Travelling alone can seem daunting from the comfort of home. What happens if things don’t go to plan? What if you get stranded? Is it safe to go out at night solo? All these questions and more (what will I do if my luggage goes AWOL? What if my car gets stuck in a ditch? Will I get attacked by bandits?) often plague travellers before their first solo travel trip. To put those fears at bay, read on for our writers’ and editors’ top 15 tips for surviving solo travel. It’ll hopefully furnish you with what to know before traveling to anywhere on your own, and lead you to learn lots of new things about the world – and yourself.
It goes without saying that pre-solo-travel anxieties will depend on what you want from your trip, and what kind of person you are. Do you relish being outside your comfort zone, or does the thought fill you with fear rather than exhilaration? Are you a sociable person who wants to be in the middle of everything? If so, you might go crazy if you can't communicate, so head somewhere you speak the language.
Definitely one of our top tips of surviving solo travel. Take time to consider what you want from your trip, and where you’re most likely to get it. For inspiration, and to help you focus on what you want, and how to get it, read our gallery guide to the best 20 places to travel alone.
Try a homestay or look for room rentals in an apartment – this gives you an automatic connection with residents when you're travelling alone. As a solo traveller, you'll have lots of options to choose from. Even if your landlord doesn't take you out on the town, you'll at least scoop up a few local tips. Hostels are ready-made for solo travellers too (here’s our pick of the best hostels in Europe), but bear in mind you might wind up spending more time with other tourists than with locals.
This came up time and time again as one of our writers’ top solo travel tips - being alone for long periods of time can be daunting, but just roll with it. You might learn to love your own company along the way.
Or, if you're feeling social, you can always try to make new friends. Offer to take a family's photo at a big sight, for instance, or sit near a chatty gang at a bar. This really is one of our top tips of surviving solo travel.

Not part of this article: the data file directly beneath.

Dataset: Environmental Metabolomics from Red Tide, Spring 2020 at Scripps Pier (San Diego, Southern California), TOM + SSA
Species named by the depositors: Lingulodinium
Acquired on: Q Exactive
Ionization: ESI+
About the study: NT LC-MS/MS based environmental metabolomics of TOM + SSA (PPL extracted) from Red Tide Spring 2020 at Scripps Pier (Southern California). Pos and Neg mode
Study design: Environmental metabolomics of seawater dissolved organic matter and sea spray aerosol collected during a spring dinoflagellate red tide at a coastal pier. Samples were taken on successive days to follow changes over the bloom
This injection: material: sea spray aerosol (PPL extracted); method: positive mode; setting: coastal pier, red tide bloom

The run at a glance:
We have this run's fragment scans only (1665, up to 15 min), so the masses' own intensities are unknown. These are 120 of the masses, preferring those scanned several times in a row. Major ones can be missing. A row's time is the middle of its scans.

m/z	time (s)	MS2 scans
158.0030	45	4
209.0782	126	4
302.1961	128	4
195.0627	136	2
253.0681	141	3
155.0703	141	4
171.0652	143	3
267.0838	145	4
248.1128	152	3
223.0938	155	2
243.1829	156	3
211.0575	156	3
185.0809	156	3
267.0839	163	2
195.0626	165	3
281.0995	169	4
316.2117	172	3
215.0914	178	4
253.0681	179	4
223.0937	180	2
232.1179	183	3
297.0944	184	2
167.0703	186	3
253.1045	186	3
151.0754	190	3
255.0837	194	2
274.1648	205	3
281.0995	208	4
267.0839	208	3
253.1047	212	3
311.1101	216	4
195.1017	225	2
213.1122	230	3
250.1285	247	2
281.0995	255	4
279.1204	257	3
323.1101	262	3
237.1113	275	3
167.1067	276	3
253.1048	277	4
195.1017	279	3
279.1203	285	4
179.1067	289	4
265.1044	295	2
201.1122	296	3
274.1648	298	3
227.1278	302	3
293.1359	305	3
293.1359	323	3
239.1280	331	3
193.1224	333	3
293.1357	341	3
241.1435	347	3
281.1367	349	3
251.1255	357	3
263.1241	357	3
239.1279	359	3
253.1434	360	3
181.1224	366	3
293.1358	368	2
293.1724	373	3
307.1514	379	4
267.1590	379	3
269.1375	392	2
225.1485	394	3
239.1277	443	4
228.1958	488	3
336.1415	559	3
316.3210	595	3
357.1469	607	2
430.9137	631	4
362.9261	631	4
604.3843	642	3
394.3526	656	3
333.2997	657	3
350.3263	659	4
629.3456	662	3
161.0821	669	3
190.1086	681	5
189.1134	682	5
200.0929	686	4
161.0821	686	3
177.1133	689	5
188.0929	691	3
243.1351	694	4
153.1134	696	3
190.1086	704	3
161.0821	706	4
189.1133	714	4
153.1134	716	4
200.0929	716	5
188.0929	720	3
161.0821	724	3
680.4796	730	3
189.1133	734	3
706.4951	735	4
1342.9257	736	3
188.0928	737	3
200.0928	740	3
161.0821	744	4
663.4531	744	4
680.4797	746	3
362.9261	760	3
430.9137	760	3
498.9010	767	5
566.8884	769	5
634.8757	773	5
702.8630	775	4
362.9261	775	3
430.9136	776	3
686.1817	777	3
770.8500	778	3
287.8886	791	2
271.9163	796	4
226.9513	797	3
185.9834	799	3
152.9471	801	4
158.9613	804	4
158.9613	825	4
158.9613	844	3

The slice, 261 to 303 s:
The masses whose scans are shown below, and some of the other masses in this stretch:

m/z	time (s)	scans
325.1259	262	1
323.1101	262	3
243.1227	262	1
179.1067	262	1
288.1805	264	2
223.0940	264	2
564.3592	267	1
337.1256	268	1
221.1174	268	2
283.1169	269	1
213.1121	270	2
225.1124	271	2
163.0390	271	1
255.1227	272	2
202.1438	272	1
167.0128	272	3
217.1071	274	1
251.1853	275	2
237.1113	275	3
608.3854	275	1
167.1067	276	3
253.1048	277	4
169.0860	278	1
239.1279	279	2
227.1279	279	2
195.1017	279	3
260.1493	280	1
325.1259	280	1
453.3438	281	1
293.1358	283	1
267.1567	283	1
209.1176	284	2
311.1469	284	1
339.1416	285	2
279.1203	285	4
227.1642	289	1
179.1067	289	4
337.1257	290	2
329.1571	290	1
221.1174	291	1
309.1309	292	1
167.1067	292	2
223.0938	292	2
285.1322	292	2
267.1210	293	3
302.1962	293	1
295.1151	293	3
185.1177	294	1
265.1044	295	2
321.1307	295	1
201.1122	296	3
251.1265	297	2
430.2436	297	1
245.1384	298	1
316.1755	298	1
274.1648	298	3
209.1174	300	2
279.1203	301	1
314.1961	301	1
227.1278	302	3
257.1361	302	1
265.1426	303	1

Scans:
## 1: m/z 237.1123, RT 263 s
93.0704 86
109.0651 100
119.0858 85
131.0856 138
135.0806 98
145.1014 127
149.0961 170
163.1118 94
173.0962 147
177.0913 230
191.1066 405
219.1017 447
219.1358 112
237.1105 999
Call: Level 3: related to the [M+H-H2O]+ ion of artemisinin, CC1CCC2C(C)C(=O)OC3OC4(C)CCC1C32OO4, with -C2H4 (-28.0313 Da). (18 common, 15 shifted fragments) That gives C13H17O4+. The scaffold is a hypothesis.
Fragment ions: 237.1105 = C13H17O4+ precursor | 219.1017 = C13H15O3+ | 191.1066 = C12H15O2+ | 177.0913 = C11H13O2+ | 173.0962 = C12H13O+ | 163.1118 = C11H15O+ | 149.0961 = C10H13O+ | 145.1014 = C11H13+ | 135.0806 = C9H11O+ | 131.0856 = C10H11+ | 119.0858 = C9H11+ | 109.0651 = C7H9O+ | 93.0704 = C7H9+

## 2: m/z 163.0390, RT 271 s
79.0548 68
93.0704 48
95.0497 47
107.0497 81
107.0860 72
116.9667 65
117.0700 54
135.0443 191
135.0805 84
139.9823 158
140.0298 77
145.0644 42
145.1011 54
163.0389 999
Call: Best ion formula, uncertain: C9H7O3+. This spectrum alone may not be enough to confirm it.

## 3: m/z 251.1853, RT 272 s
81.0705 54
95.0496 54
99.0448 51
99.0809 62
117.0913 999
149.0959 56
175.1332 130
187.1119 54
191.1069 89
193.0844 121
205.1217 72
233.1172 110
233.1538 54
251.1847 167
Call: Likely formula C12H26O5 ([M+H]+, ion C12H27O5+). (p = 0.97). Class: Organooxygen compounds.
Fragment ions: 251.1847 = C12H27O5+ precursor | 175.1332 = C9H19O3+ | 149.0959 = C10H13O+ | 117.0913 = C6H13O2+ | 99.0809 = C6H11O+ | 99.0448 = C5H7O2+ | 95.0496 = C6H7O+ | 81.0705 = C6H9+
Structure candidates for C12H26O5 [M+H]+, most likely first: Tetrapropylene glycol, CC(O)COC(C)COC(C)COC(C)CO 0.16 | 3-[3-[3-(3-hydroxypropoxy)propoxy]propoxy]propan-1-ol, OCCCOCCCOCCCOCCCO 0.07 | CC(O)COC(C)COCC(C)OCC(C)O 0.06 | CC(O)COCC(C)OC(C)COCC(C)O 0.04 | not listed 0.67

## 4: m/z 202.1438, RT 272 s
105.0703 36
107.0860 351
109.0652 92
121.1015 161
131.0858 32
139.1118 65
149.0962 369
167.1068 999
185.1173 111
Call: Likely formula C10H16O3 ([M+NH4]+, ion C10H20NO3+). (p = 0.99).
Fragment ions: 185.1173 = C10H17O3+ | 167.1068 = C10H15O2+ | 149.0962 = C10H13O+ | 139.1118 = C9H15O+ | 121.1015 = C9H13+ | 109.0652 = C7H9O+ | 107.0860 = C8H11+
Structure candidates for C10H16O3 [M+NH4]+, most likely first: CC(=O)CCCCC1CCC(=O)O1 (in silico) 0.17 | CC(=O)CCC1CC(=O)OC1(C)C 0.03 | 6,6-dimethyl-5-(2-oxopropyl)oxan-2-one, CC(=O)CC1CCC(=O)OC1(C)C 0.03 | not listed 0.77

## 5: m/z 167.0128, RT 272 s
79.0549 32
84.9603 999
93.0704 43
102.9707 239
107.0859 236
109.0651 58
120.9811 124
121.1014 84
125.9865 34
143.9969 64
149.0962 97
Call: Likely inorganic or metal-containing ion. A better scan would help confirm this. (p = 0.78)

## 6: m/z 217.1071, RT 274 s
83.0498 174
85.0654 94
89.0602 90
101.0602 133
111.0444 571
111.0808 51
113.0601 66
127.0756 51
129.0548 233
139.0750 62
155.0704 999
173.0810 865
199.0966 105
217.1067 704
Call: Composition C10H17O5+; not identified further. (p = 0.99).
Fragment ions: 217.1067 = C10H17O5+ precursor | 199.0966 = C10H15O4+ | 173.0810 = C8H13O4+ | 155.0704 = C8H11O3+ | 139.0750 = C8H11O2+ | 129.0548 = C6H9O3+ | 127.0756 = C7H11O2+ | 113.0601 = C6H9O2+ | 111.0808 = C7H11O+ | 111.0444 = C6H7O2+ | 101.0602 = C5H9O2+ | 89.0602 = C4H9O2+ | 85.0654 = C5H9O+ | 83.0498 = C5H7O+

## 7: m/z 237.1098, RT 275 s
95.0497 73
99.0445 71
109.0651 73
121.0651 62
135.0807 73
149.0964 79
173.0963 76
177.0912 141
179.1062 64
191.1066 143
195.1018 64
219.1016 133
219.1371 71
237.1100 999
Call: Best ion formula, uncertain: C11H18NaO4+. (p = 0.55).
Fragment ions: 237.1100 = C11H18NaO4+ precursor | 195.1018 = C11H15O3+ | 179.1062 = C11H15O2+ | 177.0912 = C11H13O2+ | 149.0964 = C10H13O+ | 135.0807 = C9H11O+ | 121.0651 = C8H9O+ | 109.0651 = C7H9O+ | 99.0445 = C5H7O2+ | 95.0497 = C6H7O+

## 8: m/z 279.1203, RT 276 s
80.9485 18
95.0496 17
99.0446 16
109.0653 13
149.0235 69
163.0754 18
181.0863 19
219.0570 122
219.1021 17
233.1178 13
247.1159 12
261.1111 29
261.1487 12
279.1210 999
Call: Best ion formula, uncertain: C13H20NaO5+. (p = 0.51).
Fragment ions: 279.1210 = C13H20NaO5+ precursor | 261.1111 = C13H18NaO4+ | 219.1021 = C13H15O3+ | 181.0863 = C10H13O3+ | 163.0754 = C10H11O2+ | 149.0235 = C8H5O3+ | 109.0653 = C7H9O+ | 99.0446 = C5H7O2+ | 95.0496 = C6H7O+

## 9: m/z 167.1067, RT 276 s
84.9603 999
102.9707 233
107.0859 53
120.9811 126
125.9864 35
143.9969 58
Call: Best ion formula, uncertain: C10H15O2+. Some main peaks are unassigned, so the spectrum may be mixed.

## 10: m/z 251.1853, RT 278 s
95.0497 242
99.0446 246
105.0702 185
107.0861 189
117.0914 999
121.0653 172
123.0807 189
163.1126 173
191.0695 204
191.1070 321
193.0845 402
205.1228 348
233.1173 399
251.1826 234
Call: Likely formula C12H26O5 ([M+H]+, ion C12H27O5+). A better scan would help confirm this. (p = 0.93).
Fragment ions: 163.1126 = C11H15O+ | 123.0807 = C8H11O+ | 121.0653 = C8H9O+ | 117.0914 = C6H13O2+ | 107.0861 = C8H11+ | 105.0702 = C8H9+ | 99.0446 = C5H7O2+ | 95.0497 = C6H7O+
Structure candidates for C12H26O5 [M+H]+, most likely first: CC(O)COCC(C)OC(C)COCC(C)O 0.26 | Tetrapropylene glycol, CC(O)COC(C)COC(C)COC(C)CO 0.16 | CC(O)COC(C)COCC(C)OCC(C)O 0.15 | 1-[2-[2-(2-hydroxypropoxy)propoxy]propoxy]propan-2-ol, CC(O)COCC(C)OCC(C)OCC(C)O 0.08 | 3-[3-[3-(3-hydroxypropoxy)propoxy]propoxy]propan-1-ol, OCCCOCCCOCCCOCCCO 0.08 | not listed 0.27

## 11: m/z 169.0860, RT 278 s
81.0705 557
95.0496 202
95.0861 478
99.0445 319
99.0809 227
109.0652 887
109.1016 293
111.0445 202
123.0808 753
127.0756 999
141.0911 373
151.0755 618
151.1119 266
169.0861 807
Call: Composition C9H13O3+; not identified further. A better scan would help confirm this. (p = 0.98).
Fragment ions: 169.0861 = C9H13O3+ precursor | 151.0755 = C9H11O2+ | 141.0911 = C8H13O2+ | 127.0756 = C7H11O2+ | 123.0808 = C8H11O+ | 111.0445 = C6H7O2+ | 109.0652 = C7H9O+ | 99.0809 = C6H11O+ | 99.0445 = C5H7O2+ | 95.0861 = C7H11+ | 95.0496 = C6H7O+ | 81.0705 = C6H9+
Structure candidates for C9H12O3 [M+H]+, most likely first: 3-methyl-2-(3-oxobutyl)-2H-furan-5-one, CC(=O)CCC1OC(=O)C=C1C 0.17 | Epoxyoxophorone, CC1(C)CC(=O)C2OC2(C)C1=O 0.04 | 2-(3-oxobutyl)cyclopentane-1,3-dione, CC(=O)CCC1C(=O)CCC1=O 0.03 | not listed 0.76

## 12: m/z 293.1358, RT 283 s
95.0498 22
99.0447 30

Sometimes, especially in more hospitable and foreigner-fascinated cultures, the attention you get travelling solo can be a little intense. Learn how to say "no, thank you" in the local language, as well as "absolutely not" – plus the local nonverbal gesture for "no", which is often more effective than both.
Also have local help numbers, such as the tourist police, saved in your phone. You'll probably never need them, but just knowing you have them can give you the confidence to deal with awkward situations, whether you’re setting off on a South American solo trip, backpacking Australia, or road-tripping Europe.
Making photography a mission, even if it's just snapping odd little details you notice about a place, gives structure to your day. Your friends back home will appreciate your perspective and the stories behind the pics. It's also a great way to reminisce after your solo travel adventure and remember what you've achieved.
If you fancy upping your Insta game, you could investigate taking an Insta-oriented tour. You'll find them in all corners of the globe, like this photo shoot tour of Oahu, Hawaii, or this Ho Chi Minh City Hidden Gems Instagram Tour - and pretty much everywhere else besides.
While the thought of visiting restaurants as a solo traveller might fill you with fear (and you might be tempted to live on fast food to avoid awkward situations), put that fear aside. Fancy establishments are fantastic places to dine alone. Waiters are happy to help solo diners who smile and say, "I made a special trip just to eat here. What do you recommend?" Social folks might want to eat at the bar, but there's no shame in taking a table for two.
If you’re really into your food and fancy company at the same time, look up local tasting experiences. Some deliver in-depth detail on local delicacies, like this Parisian introduction to cheese and wine-tasting, while others mix culture and cuisine, like this immersive sightseeing and home-cooking experience in Bucharest. The world is your oyster when it comes to tasting tours (oysters optional).
If the thought of bar-hopping alone makes you die a little inside, just recast your day. Wake up early, enjoy a leisurely breakfast (when all the good stuff is still available on the hotel buffet) and head out for parks, museums and other daytime-only activities. If you pack your day full enough, you'll be ready for bed by 9pm.
Use Facebook and Twitter to make connections where you're travelling. Offer to take local friends of friends out for dinner, and you'll be surprised how many people take you up on it – everyone likes to be a tour guide for a night. Also seek out your interests in your destination. While you might be travelling in solo style, you don't have to be a hermit.